"The Catholic rebels wanted a Catholic state without Russian interference, while the orthodox wanted a Cossack state under the jurisdiction of Russia. The Jews wanted to be left alone. None of the groups got what they wanted."

Albert Seaton, The Horsemen of the Steppe: the Story of the Cossacks. Specifically on the results of Pugachev’s rebellion, integration of the cossacks into the Russian military apparatus under Catherine and Paul, massacre of Crimean Tatar population according to British sources at the time.

Most significantly, this quote:

"In 1783 Russia, on the pretext of restoring order, had occupied the Crimea and according to British reports at the time, had massacred a considerable part of the Tatar population: much of the rest fled to turkey. The last of the khans was forced to become firstly a Moscow pensioner, and then, when the promised pension was not paid, to take refuge with the Turks. In 1787, there followed another of Catherine's wars against the turks resulting from Turkish intrigues with the remnants of the Crimean Tatars and from Russian designs on Georgia and the Caucasus: by the treaty that concluded this war, concluded in 1792, Russia received Ochakov that ran on the Dniester river..."

Essentially, Russia got around the cossack host's borders by swallowing up the lands around them and recruiting them into their military apparatus. Not to mention the massacre of Muslim citizens of the Ukraine (which Massie, Catherine's biographer, largely glosses over or discounts).

Robert K. Massie: Catherine the Great: Portrait of a Woman. Most useful for the account of the Pugachev rebellion, not to mention Potemkin and the administration of the former Crimean Khanate into Russian holdings. It's where we get the phrase "Potemkin village" from.  Massie is unflinching in  documenting Catherine the Great ‘removing all traces of the internal revolt’—basically un-personing Pugachev. Pugachev's homestead was  torched, the Cossack host he rode with being renamed from Yaik to Ural and his wife and daughters imprisoned for life.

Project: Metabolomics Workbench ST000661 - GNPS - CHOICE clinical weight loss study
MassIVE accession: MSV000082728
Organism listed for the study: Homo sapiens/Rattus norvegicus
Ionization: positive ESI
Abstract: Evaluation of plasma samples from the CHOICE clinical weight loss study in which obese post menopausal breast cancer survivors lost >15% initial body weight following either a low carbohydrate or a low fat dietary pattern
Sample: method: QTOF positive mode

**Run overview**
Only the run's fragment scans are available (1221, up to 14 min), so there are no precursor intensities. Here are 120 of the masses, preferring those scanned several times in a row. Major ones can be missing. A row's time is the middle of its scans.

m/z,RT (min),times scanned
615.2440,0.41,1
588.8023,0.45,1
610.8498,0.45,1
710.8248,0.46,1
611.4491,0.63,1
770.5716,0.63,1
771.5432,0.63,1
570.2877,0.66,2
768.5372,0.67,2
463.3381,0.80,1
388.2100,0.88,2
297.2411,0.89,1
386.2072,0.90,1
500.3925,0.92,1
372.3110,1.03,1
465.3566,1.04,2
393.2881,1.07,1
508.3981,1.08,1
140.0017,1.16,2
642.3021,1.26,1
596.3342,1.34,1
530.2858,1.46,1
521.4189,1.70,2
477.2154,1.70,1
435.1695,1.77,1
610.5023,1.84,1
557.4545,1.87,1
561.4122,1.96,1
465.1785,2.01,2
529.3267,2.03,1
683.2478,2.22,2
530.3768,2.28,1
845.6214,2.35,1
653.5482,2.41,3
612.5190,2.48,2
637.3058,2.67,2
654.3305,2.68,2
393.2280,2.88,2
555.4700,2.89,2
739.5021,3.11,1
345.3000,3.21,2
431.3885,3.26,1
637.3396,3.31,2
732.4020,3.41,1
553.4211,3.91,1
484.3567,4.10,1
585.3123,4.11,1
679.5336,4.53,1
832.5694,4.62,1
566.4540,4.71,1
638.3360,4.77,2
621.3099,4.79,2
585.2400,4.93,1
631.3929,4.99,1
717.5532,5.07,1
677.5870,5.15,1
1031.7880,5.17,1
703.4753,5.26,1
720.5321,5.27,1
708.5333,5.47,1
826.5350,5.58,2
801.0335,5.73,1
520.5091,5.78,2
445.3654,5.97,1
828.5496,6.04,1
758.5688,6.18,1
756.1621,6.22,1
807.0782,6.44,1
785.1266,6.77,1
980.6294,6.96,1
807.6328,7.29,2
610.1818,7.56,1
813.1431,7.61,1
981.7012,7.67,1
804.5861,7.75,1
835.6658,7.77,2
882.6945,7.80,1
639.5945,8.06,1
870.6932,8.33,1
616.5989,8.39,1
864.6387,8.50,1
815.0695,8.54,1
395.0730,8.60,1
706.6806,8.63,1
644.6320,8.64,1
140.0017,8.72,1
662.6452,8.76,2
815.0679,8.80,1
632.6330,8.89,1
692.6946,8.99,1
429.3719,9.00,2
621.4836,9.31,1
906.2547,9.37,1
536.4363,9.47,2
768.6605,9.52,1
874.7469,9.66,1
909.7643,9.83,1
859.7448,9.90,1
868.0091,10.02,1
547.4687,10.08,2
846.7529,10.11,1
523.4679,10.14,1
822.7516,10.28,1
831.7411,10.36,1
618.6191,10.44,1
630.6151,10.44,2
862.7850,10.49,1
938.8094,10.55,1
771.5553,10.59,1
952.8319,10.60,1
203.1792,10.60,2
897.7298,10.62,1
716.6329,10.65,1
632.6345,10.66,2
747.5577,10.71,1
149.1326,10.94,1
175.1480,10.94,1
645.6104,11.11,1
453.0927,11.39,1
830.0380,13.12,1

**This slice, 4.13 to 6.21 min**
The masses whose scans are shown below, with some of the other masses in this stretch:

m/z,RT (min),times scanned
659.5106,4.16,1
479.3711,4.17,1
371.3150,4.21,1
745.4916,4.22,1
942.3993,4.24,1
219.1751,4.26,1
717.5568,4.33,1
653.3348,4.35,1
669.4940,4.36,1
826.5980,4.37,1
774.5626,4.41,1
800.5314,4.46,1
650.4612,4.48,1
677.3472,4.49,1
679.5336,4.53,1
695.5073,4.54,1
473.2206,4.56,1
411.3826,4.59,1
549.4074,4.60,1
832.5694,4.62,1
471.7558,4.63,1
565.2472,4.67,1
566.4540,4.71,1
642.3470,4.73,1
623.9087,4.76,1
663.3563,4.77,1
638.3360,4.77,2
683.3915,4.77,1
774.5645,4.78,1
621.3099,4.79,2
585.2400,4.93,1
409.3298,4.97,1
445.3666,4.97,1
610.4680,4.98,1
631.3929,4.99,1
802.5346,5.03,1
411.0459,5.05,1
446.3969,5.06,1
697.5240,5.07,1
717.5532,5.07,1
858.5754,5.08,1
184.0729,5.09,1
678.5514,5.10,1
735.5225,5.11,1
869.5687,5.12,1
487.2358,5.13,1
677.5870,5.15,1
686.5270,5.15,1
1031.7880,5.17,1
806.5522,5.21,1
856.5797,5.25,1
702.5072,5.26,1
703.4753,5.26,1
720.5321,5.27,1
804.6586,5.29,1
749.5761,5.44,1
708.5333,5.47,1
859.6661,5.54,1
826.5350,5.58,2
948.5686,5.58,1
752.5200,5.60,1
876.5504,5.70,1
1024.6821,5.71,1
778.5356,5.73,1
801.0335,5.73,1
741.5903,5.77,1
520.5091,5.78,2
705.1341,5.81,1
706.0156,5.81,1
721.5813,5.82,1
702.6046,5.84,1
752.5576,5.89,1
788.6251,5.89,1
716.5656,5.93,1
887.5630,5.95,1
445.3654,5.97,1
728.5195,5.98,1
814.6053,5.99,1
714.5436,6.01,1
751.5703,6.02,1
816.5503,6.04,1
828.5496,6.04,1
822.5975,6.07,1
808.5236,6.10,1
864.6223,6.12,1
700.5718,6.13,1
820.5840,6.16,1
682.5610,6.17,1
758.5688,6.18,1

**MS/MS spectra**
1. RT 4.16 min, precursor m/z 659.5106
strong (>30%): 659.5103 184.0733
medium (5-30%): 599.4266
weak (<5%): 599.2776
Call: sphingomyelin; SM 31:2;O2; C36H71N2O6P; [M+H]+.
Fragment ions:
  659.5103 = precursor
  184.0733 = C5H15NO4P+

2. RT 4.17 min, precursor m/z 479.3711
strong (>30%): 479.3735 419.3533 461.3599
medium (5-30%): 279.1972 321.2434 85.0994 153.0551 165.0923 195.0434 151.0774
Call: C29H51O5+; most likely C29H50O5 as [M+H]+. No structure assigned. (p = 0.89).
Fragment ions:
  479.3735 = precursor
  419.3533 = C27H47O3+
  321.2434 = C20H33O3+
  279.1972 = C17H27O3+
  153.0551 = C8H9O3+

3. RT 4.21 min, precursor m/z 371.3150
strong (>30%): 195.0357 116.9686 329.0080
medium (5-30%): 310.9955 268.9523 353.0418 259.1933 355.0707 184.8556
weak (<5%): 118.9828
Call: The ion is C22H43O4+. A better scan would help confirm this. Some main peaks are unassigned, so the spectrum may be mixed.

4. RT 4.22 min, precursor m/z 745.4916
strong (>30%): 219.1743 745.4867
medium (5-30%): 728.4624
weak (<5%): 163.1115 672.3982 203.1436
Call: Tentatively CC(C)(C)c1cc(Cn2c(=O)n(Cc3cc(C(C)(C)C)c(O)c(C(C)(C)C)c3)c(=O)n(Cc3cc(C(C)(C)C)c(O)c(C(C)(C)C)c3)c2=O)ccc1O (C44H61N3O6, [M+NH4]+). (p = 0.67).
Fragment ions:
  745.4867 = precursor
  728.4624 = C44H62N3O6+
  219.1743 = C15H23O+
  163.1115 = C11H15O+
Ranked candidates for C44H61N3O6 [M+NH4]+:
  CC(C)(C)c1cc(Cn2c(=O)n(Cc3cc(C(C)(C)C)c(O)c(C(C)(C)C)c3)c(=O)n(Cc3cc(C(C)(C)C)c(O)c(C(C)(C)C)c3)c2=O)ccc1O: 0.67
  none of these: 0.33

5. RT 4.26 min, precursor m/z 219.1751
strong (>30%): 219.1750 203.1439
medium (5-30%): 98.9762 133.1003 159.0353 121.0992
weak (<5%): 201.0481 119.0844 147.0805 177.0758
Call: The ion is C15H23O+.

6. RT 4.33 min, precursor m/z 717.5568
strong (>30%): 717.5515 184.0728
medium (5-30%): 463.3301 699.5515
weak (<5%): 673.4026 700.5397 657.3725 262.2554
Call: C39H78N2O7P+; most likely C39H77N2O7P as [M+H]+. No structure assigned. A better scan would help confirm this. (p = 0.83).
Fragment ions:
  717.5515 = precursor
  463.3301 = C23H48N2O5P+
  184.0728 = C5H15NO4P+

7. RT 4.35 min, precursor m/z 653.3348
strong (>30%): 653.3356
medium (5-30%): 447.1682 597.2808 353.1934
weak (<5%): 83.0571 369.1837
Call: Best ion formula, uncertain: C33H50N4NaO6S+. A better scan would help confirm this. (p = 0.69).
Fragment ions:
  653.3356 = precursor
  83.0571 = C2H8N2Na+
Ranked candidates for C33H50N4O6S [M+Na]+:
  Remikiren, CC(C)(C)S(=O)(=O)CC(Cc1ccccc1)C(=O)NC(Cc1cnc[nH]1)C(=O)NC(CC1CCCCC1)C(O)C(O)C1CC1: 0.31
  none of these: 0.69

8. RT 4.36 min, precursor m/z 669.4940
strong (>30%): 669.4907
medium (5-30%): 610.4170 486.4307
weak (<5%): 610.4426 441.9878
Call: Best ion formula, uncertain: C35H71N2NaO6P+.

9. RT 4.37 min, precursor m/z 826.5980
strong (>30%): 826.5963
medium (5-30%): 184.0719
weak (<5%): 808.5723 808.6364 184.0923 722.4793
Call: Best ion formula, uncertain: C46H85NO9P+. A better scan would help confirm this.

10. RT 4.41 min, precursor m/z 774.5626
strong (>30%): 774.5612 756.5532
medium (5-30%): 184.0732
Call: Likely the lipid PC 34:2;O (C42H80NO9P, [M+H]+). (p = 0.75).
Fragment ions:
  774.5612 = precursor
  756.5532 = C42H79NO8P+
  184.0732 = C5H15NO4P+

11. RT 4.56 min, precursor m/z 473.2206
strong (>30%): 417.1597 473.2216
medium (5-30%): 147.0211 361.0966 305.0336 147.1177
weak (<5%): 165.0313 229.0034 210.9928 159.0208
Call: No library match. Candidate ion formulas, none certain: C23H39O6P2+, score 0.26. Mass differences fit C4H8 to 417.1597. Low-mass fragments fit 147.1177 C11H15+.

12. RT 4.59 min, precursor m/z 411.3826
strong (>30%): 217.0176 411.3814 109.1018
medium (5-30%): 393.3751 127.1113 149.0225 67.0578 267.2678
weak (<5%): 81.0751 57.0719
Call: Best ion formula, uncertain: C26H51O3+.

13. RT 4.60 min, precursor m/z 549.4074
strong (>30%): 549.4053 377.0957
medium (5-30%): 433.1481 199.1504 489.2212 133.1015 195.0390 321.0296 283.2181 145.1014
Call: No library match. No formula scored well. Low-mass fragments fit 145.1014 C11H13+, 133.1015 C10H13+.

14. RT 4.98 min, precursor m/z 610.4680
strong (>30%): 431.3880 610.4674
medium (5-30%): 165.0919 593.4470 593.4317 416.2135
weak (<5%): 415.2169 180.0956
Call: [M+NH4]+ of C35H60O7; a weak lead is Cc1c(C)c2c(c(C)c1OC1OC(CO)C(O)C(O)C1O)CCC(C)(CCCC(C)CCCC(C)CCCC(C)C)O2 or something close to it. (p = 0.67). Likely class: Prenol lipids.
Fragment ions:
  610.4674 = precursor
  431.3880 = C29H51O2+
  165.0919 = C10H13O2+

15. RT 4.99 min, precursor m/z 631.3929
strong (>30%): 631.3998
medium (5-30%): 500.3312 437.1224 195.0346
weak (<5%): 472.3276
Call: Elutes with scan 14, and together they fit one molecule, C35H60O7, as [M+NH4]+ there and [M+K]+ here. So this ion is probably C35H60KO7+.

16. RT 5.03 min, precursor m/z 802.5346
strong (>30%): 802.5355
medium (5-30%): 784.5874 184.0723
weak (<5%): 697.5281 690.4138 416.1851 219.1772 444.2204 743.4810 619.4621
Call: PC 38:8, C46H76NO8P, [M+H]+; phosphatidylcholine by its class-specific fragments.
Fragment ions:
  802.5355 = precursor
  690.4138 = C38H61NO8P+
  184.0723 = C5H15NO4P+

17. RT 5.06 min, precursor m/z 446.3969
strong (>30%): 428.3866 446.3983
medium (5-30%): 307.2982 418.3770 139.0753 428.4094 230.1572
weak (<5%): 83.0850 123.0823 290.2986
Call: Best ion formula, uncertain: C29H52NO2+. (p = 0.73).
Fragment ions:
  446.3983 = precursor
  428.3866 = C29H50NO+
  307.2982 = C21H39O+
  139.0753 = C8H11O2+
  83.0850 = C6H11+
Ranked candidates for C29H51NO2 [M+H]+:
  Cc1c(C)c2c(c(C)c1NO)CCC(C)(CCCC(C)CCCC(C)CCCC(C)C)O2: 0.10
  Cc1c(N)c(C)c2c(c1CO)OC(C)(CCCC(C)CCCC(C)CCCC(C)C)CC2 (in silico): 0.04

Furthermore, Pugachev's name was forbidden to be spoken under penalty of the law of the Russian empire. Savage retaliation against the serfs by the nobility--though Pugachev survived as a folk-hero in the collective memory.
Catherine the Great gave the nobility the ability to buy serfs wholesale with the land and turned a deaf ear to her people's reports and appeals of widespread abuse.
It is worth noting that Massie goes into considerable detail in documenting the crimes of both Pugachev's host and Catherine's armies. For example, on the subject of Pugachev's depredations (which were matched by Russian troops):

"Villagers who persisted in recognizing 'the usurper, Catherine,' were hanged in rows; nearby ravines were filled with bodies. Desperate townspeople, not knowing what their interrogators wished to hear, gave stock answers when asked whom they considered their lawful sovereign: 'Whomever you represent,' they replied."

This sort of blurring of the lines between civilian and combatant was characteristic of this time period, and of the legendarily bloody Thirty Years War and the upcoming Russian Civil War. Massacres by armies (or civilian bands/militias) were horrifying for how common they were--caught in the middle, the peasants did their best to survive. Things only got worse after Catherine finished off the rebellion--she gave the nobility carte blanch to treat the serfs as they wished, since the nobility, and not the peasants, had supported her claim to the throne.

There also some hidden gems in this account--such as one regard of Catherine's generals, Panin, who at one point was tasked with putting down Pugachev. Massie says:

"She recognized Panin's military abilities but disliked him personally...Catherine worried about his reputation as a military martinet and his unconventional personal behavior: he sometimes appeared in his headquarters wearing a gray satin nightgown and a large French nightcap with pink ribbons."
General Panin clearly was a distant ancestor of Groundskeeper Willie in this one sartorial respect.

Sean Patterson: Makhno and Memory: Anarchist and Mennonite Portraits of Ukraine’s Civil War. We're going to be using Patterson's excellent work a lot in this series. For this episode, the primary take-aways are focused around the Mennonite incorporation into the Ukraine peaking in the 1860s, the destruction of the Zaporizhian cossack sich prior to Mennonite arrival in 1775, featuring a quote from Catherine the Great and the reduction of free people to serfdom and vast swathes of land being given to the Russian nobility in 1783. Patterson recounts: